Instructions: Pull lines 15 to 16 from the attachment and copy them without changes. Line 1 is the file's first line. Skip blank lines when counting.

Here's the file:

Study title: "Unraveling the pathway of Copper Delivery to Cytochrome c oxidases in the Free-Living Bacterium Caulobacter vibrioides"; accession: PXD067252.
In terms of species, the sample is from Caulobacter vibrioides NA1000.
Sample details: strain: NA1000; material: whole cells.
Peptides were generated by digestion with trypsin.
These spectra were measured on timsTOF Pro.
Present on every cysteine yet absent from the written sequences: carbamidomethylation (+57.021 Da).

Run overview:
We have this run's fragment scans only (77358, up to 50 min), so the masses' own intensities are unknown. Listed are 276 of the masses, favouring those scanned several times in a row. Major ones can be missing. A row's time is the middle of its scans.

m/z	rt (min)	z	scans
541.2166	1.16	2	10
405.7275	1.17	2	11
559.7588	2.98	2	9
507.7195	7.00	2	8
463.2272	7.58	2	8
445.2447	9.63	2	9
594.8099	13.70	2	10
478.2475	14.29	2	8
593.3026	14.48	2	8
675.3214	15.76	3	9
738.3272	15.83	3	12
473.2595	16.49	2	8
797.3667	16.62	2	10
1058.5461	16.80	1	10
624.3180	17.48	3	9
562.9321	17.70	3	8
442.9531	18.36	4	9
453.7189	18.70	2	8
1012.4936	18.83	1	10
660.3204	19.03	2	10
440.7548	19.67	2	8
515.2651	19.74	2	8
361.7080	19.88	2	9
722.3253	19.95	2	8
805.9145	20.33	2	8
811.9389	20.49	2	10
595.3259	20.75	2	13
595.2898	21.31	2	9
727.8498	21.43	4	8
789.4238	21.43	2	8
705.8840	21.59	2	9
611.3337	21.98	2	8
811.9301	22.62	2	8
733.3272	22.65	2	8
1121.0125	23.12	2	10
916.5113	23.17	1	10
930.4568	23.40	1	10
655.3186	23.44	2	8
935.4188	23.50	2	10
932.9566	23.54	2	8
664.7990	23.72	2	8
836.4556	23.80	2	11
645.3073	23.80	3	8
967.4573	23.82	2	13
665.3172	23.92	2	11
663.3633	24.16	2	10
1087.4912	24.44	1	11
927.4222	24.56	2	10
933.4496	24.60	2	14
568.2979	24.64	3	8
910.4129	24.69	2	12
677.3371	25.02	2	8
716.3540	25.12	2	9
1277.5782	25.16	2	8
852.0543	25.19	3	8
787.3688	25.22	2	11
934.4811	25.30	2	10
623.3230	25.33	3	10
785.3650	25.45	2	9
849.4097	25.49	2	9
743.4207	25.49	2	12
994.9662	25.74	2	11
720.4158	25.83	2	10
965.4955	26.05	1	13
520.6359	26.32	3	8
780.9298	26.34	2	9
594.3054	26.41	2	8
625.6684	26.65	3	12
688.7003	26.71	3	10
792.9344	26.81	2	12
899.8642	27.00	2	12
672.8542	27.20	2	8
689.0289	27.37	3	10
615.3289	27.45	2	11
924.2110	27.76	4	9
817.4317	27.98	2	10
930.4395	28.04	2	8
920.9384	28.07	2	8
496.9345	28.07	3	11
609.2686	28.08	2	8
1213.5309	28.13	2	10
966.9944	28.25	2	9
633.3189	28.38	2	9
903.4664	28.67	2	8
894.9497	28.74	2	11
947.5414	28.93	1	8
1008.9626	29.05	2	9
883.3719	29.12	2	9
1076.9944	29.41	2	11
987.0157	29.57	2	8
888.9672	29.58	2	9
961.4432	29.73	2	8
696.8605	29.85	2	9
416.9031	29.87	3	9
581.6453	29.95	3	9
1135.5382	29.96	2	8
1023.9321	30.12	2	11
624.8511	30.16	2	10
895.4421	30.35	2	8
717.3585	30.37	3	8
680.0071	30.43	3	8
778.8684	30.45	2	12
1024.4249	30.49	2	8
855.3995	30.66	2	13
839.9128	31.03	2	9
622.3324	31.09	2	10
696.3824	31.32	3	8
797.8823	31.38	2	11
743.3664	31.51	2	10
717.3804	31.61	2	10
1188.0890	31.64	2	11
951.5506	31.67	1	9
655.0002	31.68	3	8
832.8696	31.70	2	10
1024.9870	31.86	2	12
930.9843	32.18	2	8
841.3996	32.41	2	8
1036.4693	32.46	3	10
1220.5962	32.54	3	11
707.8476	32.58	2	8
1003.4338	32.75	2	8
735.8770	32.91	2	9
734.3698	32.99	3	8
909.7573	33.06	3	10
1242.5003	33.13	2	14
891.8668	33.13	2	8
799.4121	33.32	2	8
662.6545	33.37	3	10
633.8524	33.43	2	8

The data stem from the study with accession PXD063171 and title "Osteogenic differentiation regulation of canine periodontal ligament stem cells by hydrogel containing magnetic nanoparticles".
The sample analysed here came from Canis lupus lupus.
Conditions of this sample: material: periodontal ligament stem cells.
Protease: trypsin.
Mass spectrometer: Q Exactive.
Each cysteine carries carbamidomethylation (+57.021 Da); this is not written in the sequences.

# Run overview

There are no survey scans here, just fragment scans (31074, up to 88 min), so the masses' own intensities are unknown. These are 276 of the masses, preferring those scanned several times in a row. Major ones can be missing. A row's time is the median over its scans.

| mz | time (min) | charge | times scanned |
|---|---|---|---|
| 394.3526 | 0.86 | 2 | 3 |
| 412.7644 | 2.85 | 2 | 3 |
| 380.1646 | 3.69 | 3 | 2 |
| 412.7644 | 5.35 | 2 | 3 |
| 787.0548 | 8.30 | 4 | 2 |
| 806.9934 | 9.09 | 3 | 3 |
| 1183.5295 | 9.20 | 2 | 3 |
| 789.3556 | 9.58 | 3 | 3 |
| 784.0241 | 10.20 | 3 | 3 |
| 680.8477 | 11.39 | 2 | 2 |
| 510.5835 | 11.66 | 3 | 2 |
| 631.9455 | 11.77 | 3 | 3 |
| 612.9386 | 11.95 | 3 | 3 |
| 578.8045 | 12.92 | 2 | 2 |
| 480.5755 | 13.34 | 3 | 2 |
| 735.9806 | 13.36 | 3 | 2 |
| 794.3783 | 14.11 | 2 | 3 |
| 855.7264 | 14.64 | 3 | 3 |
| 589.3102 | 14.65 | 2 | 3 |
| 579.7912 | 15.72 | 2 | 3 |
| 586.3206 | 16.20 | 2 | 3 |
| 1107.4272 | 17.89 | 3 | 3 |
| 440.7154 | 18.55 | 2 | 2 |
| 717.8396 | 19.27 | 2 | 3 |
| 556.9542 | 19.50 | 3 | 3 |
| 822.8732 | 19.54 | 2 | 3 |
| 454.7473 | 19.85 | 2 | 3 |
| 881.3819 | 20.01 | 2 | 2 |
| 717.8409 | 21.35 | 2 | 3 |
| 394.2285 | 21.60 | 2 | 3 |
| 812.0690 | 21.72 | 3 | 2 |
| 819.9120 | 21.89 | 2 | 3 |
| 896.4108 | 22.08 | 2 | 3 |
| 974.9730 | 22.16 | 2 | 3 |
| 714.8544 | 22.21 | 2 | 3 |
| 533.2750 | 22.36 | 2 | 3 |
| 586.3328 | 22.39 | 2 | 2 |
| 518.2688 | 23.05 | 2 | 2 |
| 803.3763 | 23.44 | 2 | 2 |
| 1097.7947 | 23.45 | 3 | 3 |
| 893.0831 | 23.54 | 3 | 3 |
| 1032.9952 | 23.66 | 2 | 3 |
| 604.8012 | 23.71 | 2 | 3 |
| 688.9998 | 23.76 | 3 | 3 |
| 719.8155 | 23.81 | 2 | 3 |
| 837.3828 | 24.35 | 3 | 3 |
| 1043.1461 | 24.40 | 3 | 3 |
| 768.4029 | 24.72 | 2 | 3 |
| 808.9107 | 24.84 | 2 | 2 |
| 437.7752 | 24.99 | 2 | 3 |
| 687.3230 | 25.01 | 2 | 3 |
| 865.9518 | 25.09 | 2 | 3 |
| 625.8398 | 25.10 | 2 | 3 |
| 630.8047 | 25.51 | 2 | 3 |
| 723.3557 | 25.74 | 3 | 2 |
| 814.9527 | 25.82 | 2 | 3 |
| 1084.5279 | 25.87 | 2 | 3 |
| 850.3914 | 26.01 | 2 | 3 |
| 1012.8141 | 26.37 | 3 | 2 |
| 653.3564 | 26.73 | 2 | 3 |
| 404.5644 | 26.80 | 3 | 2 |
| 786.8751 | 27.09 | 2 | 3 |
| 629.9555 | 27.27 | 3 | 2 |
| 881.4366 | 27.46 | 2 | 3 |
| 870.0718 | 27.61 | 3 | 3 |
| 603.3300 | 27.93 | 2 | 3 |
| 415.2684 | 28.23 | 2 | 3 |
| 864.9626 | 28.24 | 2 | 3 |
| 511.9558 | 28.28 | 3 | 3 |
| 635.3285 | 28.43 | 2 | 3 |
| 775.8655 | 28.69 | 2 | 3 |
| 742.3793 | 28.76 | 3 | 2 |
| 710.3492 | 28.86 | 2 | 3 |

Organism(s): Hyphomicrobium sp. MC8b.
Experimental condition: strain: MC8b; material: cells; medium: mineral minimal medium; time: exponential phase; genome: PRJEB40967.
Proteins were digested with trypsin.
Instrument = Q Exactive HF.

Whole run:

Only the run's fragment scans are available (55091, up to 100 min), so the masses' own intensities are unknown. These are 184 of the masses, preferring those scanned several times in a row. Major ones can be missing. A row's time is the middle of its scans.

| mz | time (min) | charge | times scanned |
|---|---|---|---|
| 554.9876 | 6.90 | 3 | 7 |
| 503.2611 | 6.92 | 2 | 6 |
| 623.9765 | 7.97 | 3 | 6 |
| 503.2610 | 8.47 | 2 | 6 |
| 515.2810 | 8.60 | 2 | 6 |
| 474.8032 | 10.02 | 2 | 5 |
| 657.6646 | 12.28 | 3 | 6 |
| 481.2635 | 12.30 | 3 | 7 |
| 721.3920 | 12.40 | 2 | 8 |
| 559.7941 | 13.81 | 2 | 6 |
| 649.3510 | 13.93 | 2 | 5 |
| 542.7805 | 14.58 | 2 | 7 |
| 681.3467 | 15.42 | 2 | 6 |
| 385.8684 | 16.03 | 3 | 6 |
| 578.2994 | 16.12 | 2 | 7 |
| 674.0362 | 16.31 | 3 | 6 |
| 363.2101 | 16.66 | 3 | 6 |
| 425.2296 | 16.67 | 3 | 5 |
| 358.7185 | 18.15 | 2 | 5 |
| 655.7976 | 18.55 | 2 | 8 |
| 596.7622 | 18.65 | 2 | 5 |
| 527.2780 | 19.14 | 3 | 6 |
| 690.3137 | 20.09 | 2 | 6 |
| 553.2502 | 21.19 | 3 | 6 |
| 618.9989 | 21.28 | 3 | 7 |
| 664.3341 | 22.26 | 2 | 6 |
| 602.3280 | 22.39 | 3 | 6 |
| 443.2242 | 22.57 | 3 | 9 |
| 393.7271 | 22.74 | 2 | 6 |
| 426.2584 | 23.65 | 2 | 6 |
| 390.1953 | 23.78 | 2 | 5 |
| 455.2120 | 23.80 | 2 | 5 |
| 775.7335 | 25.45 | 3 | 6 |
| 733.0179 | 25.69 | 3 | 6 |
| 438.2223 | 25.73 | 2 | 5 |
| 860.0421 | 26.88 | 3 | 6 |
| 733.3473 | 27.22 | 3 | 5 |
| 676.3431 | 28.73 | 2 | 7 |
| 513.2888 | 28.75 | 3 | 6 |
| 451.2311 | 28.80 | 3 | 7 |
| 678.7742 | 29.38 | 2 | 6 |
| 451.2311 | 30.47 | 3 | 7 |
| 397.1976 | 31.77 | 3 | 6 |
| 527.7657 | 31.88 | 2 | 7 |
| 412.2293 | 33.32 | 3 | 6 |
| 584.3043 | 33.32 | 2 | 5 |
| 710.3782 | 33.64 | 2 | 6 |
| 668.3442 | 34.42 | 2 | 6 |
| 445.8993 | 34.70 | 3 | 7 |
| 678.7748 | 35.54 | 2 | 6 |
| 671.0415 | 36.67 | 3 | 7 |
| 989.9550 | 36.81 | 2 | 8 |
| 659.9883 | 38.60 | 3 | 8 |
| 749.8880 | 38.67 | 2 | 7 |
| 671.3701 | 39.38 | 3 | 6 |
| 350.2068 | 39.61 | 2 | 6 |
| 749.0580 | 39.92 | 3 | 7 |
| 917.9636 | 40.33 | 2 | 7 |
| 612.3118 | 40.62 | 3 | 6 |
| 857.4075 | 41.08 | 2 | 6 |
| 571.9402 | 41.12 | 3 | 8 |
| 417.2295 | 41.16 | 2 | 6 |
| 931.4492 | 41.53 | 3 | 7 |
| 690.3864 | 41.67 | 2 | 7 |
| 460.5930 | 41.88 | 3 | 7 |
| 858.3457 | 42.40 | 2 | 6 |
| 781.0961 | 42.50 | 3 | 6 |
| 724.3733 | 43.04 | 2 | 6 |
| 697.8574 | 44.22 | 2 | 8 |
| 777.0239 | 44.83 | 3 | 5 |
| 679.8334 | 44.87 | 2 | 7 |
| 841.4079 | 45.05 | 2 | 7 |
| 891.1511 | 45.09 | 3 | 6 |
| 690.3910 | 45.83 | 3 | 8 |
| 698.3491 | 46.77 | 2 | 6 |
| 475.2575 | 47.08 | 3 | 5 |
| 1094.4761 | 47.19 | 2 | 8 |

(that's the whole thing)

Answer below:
445.2447	9.63	2	9
594.8099	13.70	2	10